Douglas, Lincoln and the Historical Times of the Lady Elgin

Gazette Article by Duff Peterson
Appeared in the Gazette: Fall 2010

~Photo Courtesy of the Stephen A. Douglas Association~


The wreck of the Lady Elgin was directly related to the events leading up to the Civil War.  The country was tearing itself apart over the issue of slavery, and had it not been for the tumultuous political climate of 1860, the Lady Elgin would never have sailed from Milwaukee on September 7 of that year.

The more than 300 Irish-Americans from Milwaukee who traveled to Chicago were very likely supporters of Stephen Douglas, a three-term Senator from Illinois who was probably the most famous politician in the country in 1860.[1] Although the Milwaukee visitors were not able to see Douglas on their trip, they took pleasure in visiting Chicago places he frequented.

Douglas had come to Illinois as a young man and trained as a lawyer, becoming a State’s Attorney at 21 and a judge of the Illinois Supreme Court at 27.   Entering national politics at 28, he was elected to the U.S. House of Representatives twice and then to the U.S. Senate.  He was the architect of the Kansas-Nebraska Act of 1854, which gave those new territories the right to choose for themselves whether to allow slavery.  Many saw the act as an acceptable compromise, but as opposition to slavery hardened in the North, and as voting fraud and then bloodshed erupted in Kansas, the act became a rallying point for antislavery advocates all over the North.[2]

Douglas stood 5 foot 4 inches and weighed only 90 pounds, but he had a commanding presence, and a speaking voice usually described as “stentorian.”  Because of his short physical stature and tall political stature, he was called “the Little Giant.”  His Republican opponent in the presidential race that year was a one-term former Congressman who had been out of office for ten years, an awkward-looking lawyer also from downstate Illinois named Abraham Lincoln.[3]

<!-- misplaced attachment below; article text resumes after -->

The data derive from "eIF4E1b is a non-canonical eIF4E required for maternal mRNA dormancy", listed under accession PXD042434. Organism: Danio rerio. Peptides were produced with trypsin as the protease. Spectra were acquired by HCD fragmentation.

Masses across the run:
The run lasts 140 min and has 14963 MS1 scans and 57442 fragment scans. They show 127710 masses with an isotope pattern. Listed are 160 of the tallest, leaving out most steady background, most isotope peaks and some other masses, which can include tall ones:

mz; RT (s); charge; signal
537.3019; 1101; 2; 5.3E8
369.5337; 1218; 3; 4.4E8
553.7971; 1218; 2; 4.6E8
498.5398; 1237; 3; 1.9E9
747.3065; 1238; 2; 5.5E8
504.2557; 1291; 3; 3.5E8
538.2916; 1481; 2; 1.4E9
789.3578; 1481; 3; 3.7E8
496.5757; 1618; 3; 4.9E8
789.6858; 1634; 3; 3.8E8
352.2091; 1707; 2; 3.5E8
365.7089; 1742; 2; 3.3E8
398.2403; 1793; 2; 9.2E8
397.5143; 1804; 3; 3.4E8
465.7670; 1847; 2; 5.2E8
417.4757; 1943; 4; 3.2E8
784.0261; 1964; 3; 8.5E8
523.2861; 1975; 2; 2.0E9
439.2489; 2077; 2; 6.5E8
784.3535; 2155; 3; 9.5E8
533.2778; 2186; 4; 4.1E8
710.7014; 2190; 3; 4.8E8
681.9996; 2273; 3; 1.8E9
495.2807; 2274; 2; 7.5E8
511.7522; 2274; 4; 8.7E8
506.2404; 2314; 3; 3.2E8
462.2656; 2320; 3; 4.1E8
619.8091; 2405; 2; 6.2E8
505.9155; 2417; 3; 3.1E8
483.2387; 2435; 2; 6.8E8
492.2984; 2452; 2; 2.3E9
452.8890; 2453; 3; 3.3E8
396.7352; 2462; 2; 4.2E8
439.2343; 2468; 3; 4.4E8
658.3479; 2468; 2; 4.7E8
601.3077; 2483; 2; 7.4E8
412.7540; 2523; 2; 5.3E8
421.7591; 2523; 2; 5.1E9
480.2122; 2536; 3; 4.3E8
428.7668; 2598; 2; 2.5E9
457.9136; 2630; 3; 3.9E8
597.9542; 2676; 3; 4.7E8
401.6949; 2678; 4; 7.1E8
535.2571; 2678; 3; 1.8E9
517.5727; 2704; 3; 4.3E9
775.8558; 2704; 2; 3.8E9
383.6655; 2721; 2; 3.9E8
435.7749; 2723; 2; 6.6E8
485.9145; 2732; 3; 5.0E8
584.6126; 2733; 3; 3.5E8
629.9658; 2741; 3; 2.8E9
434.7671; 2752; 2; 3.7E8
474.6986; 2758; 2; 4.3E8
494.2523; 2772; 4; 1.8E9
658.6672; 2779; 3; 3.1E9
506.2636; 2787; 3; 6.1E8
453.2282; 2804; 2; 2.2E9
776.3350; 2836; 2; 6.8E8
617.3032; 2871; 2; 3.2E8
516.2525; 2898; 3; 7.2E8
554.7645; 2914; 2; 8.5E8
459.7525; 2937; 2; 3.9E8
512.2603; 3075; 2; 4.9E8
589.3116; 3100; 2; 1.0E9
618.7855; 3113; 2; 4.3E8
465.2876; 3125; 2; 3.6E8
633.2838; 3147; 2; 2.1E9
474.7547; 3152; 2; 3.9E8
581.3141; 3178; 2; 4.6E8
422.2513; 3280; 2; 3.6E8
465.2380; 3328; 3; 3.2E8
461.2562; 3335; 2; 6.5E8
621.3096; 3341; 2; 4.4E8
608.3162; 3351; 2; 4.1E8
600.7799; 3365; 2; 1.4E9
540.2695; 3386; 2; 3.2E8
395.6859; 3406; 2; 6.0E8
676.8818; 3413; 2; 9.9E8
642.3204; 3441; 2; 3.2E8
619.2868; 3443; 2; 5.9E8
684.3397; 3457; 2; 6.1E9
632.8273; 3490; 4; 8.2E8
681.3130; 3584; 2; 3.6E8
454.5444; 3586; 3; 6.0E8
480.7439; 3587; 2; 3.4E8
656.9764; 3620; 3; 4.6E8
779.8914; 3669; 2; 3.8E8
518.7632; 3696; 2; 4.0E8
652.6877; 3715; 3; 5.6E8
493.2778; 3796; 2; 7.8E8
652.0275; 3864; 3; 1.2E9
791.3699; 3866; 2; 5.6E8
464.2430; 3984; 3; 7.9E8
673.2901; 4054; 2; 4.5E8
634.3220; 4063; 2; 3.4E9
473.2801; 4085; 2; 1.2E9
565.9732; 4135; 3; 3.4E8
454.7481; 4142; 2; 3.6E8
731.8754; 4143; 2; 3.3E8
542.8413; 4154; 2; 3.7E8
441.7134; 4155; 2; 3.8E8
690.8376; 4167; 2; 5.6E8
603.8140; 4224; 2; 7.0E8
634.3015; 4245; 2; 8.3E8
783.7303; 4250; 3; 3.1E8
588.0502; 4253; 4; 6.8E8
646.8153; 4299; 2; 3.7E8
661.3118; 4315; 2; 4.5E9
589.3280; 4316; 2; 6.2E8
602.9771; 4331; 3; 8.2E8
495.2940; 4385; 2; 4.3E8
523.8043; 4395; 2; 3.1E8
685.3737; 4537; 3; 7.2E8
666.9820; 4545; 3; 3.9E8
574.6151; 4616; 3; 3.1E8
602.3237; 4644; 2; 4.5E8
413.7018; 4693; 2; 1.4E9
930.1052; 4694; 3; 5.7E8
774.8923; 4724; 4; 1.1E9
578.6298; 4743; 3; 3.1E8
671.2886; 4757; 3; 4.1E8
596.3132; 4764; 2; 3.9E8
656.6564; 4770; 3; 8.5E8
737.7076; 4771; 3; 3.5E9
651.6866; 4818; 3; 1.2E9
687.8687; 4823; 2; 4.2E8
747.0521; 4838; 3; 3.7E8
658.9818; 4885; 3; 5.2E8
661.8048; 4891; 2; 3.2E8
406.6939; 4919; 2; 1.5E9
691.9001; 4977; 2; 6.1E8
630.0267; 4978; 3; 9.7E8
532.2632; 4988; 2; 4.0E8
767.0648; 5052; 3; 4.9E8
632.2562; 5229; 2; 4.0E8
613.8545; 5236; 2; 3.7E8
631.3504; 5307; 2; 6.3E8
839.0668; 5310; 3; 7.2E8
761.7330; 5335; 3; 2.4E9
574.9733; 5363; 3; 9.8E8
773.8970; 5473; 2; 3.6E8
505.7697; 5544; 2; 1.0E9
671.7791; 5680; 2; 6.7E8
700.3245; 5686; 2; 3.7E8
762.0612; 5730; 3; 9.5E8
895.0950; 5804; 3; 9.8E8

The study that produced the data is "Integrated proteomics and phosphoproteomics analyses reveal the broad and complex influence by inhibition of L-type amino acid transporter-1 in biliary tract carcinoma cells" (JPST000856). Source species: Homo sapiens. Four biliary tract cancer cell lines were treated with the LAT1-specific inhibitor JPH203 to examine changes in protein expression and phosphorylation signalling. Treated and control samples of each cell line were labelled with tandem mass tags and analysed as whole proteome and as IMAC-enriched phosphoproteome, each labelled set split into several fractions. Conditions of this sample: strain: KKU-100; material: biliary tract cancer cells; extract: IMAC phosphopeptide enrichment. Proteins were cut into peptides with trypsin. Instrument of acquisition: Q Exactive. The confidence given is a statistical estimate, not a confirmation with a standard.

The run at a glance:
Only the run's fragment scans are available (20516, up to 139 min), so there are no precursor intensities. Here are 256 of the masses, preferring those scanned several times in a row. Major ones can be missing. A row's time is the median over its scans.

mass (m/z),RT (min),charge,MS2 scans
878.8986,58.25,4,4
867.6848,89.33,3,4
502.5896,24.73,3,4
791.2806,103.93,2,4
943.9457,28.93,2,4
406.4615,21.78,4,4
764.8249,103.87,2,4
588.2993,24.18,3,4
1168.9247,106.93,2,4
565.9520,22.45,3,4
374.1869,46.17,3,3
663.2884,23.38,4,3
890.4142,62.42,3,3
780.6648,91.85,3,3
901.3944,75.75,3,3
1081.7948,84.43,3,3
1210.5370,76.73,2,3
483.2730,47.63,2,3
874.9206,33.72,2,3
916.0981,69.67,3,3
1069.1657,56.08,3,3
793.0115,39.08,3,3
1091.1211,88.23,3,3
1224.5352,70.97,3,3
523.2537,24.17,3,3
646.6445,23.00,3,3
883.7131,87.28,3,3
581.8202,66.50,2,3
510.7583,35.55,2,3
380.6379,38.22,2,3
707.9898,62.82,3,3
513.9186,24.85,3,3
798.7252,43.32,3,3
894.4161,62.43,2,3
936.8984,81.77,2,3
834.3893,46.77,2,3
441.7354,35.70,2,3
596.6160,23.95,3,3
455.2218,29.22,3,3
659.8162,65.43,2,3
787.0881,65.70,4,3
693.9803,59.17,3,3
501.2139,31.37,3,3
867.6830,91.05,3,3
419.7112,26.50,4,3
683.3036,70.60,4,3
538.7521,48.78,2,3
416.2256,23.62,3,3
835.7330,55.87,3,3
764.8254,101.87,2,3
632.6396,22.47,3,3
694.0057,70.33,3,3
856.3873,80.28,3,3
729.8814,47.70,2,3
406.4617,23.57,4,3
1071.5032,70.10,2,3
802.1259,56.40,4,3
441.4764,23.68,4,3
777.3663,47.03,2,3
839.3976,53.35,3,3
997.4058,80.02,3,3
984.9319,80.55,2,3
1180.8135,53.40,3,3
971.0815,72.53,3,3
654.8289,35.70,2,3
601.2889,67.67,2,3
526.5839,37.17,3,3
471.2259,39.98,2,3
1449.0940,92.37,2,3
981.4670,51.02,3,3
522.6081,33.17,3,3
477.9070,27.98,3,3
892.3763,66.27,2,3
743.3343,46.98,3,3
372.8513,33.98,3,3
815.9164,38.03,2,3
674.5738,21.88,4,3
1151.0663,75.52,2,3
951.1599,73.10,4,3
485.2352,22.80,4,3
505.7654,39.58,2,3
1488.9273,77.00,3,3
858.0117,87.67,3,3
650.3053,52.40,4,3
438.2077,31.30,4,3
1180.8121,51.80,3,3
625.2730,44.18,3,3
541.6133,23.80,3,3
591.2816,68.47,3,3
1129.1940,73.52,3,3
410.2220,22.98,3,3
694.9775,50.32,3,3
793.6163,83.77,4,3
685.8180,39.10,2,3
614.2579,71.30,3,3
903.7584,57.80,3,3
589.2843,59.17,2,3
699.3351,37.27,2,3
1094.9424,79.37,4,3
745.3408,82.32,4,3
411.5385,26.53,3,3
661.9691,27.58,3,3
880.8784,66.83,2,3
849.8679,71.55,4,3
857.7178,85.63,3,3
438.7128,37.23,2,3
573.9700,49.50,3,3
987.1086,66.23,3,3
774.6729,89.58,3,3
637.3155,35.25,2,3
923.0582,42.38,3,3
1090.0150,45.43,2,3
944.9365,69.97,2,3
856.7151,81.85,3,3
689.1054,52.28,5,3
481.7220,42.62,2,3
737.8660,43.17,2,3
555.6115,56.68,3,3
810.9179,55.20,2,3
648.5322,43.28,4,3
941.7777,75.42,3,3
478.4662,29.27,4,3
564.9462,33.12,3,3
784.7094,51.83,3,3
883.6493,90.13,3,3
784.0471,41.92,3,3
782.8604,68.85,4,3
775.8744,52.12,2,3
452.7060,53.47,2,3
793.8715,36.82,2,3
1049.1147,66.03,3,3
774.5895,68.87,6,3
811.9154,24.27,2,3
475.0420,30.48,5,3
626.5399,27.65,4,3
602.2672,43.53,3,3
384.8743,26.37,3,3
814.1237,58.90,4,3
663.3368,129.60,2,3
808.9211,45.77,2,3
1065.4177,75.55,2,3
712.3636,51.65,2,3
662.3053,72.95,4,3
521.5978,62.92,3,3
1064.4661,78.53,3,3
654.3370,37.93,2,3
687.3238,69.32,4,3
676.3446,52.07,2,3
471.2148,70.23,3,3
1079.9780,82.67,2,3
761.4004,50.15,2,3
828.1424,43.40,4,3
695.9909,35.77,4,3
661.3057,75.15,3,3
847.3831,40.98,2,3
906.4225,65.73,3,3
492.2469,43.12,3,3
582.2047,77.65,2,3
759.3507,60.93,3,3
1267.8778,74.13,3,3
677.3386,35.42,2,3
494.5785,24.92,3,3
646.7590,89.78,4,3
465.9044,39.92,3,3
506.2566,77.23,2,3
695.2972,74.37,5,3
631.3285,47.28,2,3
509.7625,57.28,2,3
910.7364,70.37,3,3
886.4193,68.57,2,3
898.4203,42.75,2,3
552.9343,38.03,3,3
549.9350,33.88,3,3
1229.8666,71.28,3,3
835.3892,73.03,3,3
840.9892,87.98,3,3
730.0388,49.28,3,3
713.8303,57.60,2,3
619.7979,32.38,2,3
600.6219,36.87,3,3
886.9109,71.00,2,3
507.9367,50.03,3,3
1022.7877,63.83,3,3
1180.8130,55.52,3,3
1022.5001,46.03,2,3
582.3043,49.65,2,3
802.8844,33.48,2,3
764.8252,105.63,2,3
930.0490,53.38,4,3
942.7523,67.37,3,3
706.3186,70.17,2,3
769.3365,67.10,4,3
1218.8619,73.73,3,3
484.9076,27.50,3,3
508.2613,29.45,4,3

Douglas and Lincoln knew each other well.  In 1858, Lincoln had challenged Douglas, the incumbent, for the U.S. Senate.  The main issue of the campaign was slavery, and the people of Illinois, especially downstate, were divided on the issue.  The two politicians conducted a series of seven debates in which Douglas championed “popular sovereignty,” the right of the people to decide.[4]

Lincoln, on the other hand, took an uncompromising stand against slavery’s further spread.  After a hard-fought campaign, the Democrats retained their majority in the Illinois legislature and Douglas kept his seat.  (Until passage of the 17th amendment to the U.S. Constitution in 1913, state legislatures elected Senators.  Historians still debate whether Douglas’ reelection resulted from Illinois’ failure to reapportion the legislature to reflect the rapid population growth during the 1850’s of northern Illinois, where Lincoln was stronger.)[5]  The Lincoln-Douglas Debates had sharpened the differences between the two parties and helped to make Lincoln a national standard-bearer for the GOP.  Early in 1860, Lincoln arranged for publication of the debates in book form, which further enhanced his national reputation.[6]